By Christina Segro 2L NYLS
David Kappos, the Director of the USPTO, came to NYLS on Friday, March 25 to talk about Peer To Patent (P2P) and the Patent Reform Act, which overwhelmingly passed the U.S. Senate with a 95-5 vote on March 8, 2011. Kappos spoke about how successful P2P’s two pilots have been and how much positive response they have received.
A “gateway to add more value” to the patent system, is how Kappos described P2P. Those of us who have been working on P2P have seen the significance, first hand, of this portal into the patent process. The patent process has long been kept behind a closed door, where communication was mainly between patentee and examiner and outsiders were not given access inside; now, with the implementation of P2P, the public has a view into the examination process and the ability to add value to it. By providing a public entryway into this once mysterious process, commentary and prior art references that probably would not have been available to the examiner, are delivered directly to her.
Kappos also called P2P “pro patentee” because, through the submission of prior art by the public, the patentee is able to develop a stronger patent than with which they had started. P2P could become extremely helpful for independent inventors and small businesses because often times they don’t have the time or the resources to search for prior art themselves; P2P assists them by focusing their claims and avoiding prior inventions, therefore reducing the cost of the patent process.
Kappos then expressed his sincere desire to include P2P in the Patent Reform Act (the “Act”), calling it a “no brainer.” No brainer? It doesn’t require much grey matter to realize the significance P2P would have on the overall improvement in the quality of patents and the efficiency of the patent process, which are the main goals of the Act. By giving the public the ability to submit relevant prior art, examiners receive a leg up on the prior art search and can easily make more informed decisions regarding the future of the application. Patentees can also use the submitted prior art to make their claims more narrowly tailored, if the examiner rejects their patent based on the prior art. P2P gives the community a voice by facilitating comment on the application and the prior art submitted. These comments can help the examiner really understand where the community is coming from and exactly how the prior art affects the application, which is important because the examiner is not always well learned in the application’s specific area.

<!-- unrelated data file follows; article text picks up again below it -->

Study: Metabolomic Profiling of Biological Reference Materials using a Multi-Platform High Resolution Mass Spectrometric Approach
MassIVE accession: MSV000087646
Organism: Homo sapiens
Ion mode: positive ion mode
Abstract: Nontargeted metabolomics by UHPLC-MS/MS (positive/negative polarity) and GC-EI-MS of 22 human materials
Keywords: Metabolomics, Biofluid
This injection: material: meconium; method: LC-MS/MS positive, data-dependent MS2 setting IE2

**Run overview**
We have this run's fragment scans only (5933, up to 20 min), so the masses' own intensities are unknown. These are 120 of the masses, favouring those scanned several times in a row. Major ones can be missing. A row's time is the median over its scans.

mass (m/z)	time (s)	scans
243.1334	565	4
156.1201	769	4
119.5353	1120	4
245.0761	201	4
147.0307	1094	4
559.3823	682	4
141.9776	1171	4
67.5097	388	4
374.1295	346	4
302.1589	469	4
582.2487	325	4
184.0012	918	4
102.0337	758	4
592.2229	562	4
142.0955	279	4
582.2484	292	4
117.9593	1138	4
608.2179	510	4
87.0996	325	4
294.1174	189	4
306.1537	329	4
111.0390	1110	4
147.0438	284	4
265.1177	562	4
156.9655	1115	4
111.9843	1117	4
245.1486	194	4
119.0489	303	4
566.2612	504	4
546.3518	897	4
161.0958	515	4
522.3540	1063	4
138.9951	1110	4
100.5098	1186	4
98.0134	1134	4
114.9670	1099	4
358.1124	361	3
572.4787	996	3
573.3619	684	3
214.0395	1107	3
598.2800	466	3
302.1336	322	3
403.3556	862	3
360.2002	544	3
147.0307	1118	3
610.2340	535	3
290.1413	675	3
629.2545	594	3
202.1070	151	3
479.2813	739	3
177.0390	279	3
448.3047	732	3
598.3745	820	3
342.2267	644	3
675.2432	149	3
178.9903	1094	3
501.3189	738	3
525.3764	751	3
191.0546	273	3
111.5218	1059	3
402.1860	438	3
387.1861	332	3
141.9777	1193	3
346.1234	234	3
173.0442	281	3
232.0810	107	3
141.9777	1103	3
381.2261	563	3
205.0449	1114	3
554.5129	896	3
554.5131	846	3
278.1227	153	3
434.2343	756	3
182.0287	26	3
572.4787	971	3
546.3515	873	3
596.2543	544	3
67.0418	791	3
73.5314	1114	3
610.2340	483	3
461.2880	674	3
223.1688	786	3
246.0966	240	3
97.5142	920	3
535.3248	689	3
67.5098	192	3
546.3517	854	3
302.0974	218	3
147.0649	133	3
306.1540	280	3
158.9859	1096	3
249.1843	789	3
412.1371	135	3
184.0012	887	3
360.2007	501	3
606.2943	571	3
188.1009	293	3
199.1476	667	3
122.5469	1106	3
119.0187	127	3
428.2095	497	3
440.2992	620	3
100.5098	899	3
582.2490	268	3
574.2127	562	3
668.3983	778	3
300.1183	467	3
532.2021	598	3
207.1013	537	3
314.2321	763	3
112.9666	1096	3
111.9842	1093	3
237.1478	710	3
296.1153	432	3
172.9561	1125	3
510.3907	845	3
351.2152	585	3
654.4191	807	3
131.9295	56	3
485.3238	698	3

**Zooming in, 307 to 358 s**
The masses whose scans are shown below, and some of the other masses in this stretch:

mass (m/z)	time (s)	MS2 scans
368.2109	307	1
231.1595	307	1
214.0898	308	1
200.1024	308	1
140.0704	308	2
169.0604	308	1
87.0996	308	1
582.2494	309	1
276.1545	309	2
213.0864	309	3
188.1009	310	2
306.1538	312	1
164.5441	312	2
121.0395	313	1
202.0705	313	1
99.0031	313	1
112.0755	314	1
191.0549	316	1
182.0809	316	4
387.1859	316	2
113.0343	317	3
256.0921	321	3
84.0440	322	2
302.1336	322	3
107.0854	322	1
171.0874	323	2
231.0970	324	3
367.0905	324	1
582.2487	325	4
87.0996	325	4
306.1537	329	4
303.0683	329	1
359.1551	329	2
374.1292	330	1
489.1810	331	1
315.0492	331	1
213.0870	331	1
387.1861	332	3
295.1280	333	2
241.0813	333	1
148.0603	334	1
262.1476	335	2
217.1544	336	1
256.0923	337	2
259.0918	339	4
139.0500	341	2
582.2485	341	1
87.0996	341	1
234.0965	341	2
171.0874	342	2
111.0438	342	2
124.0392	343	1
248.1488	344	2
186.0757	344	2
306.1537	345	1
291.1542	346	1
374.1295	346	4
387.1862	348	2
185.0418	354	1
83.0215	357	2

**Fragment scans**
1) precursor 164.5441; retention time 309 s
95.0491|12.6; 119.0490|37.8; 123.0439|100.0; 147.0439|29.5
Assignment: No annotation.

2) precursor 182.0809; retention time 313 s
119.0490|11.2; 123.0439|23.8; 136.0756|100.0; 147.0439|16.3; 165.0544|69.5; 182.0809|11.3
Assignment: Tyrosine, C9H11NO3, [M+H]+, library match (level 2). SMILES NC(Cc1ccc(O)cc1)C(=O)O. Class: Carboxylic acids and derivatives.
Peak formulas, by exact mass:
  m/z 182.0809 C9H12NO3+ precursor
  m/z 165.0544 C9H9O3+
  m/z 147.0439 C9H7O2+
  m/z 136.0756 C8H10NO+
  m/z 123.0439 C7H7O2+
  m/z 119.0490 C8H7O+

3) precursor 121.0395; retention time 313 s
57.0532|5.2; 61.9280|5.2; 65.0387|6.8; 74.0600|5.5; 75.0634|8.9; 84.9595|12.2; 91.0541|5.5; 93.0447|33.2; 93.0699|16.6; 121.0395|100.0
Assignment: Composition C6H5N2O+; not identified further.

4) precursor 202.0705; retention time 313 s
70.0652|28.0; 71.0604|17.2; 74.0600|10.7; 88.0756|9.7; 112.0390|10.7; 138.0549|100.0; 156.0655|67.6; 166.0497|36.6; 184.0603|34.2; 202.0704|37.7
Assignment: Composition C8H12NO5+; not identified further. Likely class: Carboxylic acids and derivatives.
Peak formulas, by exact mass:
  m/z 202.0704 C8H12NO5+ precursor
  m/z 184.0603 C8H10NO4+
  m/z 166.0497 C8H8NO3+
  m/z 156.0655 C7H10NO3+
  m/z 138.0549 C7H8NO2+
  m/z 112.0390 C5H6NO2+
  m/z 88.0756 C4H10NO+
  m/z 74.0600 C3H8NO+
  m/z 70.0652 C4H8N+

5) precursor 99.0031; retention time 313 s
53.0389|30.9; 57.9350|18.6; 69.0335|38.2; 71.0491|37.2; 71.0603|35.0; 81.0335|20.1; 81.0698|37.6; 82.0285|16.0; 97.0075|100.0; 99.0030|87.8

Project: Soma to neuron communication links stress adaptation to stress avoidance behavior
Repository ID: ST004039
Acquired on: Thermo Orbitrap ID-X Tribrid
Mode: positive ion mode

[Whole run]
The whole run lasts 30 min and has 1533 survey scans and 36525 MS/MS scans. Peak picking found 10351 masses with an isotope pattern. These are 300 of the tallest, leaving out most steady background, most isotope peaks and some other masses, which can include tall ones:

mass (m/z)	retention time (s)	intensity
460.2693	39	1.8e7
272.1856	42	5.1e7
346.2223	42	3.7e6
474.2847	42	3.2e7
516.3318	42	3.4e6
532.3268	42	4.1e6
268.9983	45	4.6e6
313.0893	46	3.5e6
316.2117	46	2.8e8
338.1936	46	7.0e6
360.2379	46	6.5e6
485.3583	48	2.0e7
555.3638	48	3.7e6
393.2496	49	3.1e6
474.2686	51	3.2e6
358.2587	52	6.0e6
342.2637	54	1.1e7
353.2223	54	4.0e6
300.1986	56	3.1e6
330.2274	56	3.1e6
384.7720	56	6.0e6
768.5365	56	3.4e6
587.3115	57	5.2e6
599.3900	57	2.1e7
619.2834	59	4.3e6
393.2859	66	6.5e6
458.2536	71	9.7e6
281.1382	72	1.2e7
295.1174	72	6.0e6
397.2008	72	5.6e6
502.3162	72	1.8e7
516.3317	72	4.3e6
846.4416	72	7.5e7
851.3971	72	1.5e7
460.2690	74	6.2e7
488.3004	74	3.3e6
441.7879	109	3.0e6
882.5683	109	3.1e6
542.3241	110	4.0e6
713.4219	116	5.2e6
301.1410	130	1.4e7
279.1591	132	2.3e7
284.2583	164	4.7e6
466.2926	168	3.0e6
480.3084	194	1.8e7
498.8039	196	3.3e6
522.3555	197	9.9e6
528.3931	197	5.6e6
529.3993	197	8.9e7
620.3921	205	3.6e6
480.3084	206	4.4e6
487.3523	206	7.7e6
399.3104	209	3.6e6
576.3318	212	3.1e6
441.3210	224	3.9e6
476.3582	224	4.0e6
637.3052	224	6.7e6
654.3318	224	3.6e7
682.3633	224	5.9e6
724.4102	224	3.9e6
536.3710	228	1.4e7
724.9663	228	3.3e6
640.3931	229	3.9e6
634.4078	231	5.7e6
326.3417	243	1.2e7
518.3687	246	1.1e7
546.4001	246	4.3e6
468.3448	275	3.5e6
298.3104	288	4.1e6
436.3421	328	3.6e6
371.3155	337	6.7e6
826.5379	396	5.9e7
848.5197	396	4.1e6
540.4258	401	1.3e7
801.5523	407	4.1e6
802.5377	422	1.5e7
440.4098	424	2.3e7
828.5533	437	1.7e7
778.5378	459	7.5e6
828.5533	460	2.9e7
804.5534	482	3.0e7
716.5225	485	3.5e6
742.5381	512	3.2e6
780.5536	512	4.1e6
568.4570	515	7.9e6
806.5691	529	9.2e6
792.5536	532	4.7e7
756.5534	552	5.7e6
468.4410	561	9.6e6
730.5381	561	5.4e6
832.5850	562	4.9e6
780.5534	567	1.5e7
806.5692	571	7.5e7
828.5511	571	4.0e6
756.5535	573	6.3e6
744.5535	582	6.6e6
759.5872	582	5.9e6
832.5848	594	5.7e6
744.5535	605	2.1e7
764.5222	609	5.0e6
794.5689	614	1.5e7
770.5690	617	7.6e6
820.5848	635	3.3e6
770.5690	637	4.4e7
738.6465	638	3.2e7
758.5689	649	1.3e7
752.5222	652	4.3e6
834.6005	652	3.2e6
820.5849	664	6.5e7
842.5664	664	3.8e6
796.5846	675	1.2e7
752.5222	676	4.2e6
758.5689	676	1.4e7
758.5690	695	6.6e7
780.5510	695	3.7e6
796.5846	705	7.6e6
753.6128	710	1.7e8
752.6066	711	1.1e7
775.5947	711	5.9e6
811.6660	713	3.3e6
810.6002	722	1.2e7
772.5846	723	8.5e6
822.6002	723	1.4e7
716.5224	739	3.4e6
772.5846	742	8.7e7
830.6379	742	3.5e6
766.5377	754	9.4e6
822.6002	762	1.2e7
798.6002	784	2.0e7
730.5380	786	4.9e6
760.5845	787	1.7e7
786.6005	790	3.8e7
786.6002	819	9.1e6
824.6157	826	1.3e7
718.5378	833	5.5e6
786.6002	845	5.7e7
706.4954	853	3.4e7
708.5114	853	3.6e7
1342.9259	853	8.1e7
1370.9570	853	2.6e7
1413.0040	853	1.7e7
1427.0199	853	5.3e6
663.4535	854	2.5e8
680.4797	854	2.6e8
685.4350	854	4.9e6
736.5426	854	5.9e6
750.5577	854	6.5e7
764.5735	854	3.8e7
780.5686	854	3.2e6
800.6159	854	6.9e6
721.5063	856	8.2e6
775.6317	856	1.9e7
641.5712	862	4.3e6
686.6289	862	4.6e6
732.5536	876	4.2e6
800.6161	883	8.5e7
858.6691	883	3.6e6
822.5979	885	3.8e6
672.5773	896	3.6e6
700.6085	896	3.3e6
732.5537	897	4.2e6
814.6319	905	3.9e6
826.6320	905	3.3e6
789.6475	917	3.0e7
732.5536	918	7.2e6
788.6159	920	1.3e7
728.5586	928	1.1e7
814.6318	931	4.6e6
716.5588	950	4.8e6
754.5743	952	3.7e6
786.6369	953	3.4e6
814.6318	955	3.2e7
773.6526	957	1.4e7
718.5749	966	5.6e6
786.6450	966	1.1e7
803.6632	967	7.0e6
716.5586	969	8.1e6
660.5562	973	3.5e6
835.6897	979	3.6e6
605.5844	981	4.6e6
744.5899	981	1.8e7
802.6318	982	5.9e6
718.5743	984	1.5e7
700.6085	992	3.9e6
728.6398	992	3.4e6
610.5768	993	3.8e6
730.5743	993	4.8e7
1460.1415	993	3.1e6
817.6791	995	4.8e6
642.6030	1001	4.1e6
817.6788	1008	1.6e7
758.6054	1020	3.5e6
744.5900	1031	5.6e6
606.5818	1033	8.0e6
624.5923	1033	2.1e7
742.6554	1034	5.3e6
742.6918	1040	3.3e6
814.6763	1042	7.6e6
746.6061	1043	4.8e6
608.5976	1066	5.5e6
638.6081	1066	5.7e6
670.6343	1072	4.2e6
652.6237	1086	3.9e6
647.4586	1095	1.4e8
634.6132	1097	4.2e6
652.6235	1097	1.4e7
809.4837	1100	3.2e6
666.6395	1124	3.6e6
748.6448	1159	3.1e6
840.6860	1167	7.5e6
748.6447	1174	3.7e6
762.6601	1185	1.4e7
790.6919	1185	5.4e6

The patent process has long been held to be pro big business and anti small business and independent inventor. The Act is tailored to help small businesses better afford the cost of the patent process. The Act will increase some costs and decrease others, but it will also include a 3-track payment system, allowing applicants to choose the speed and cost of the examination process.
The new system is comprised of:
• Track I - prioritized examination of an application within 12 months of its filing date, at an additional cost of $4,000
• Track II - current application process
• Track III - an up to 30 month requested delay of a non-continuing application
Kappos stated the Constitution does not mandate either a first to invent or first to file system. Despite some recent criticism, changing the US standard to first to file allows for the USPTO to be on the same page as the rest of the world. Some critics are saying that “first to file” is actually a detriment to small business and independent inventor because of the costs associated with filing, but as mentioned above, the 3-track process will help relieve this perceived hindrance. Also, statistics show, that when an independent inventor or small business files first, they have a higher rate of winning an interference, than if they were second to file, which is a shocking 1-in-3 million chance of succeeding.
Kappos left NYLS voicing a strong commitment to P2P and the Patent Reform Act. He also then acknowledged the backlog of patents at the BPAI (20,000) and announced that a new judge will help to reduce this number. Kappos gave a few hints as to who this mystery judge will be: former partner and professor, clerked for the federal circuit and once IP counsel for a Mid-west corporation. Who will be sitting on the bench of the BPAI?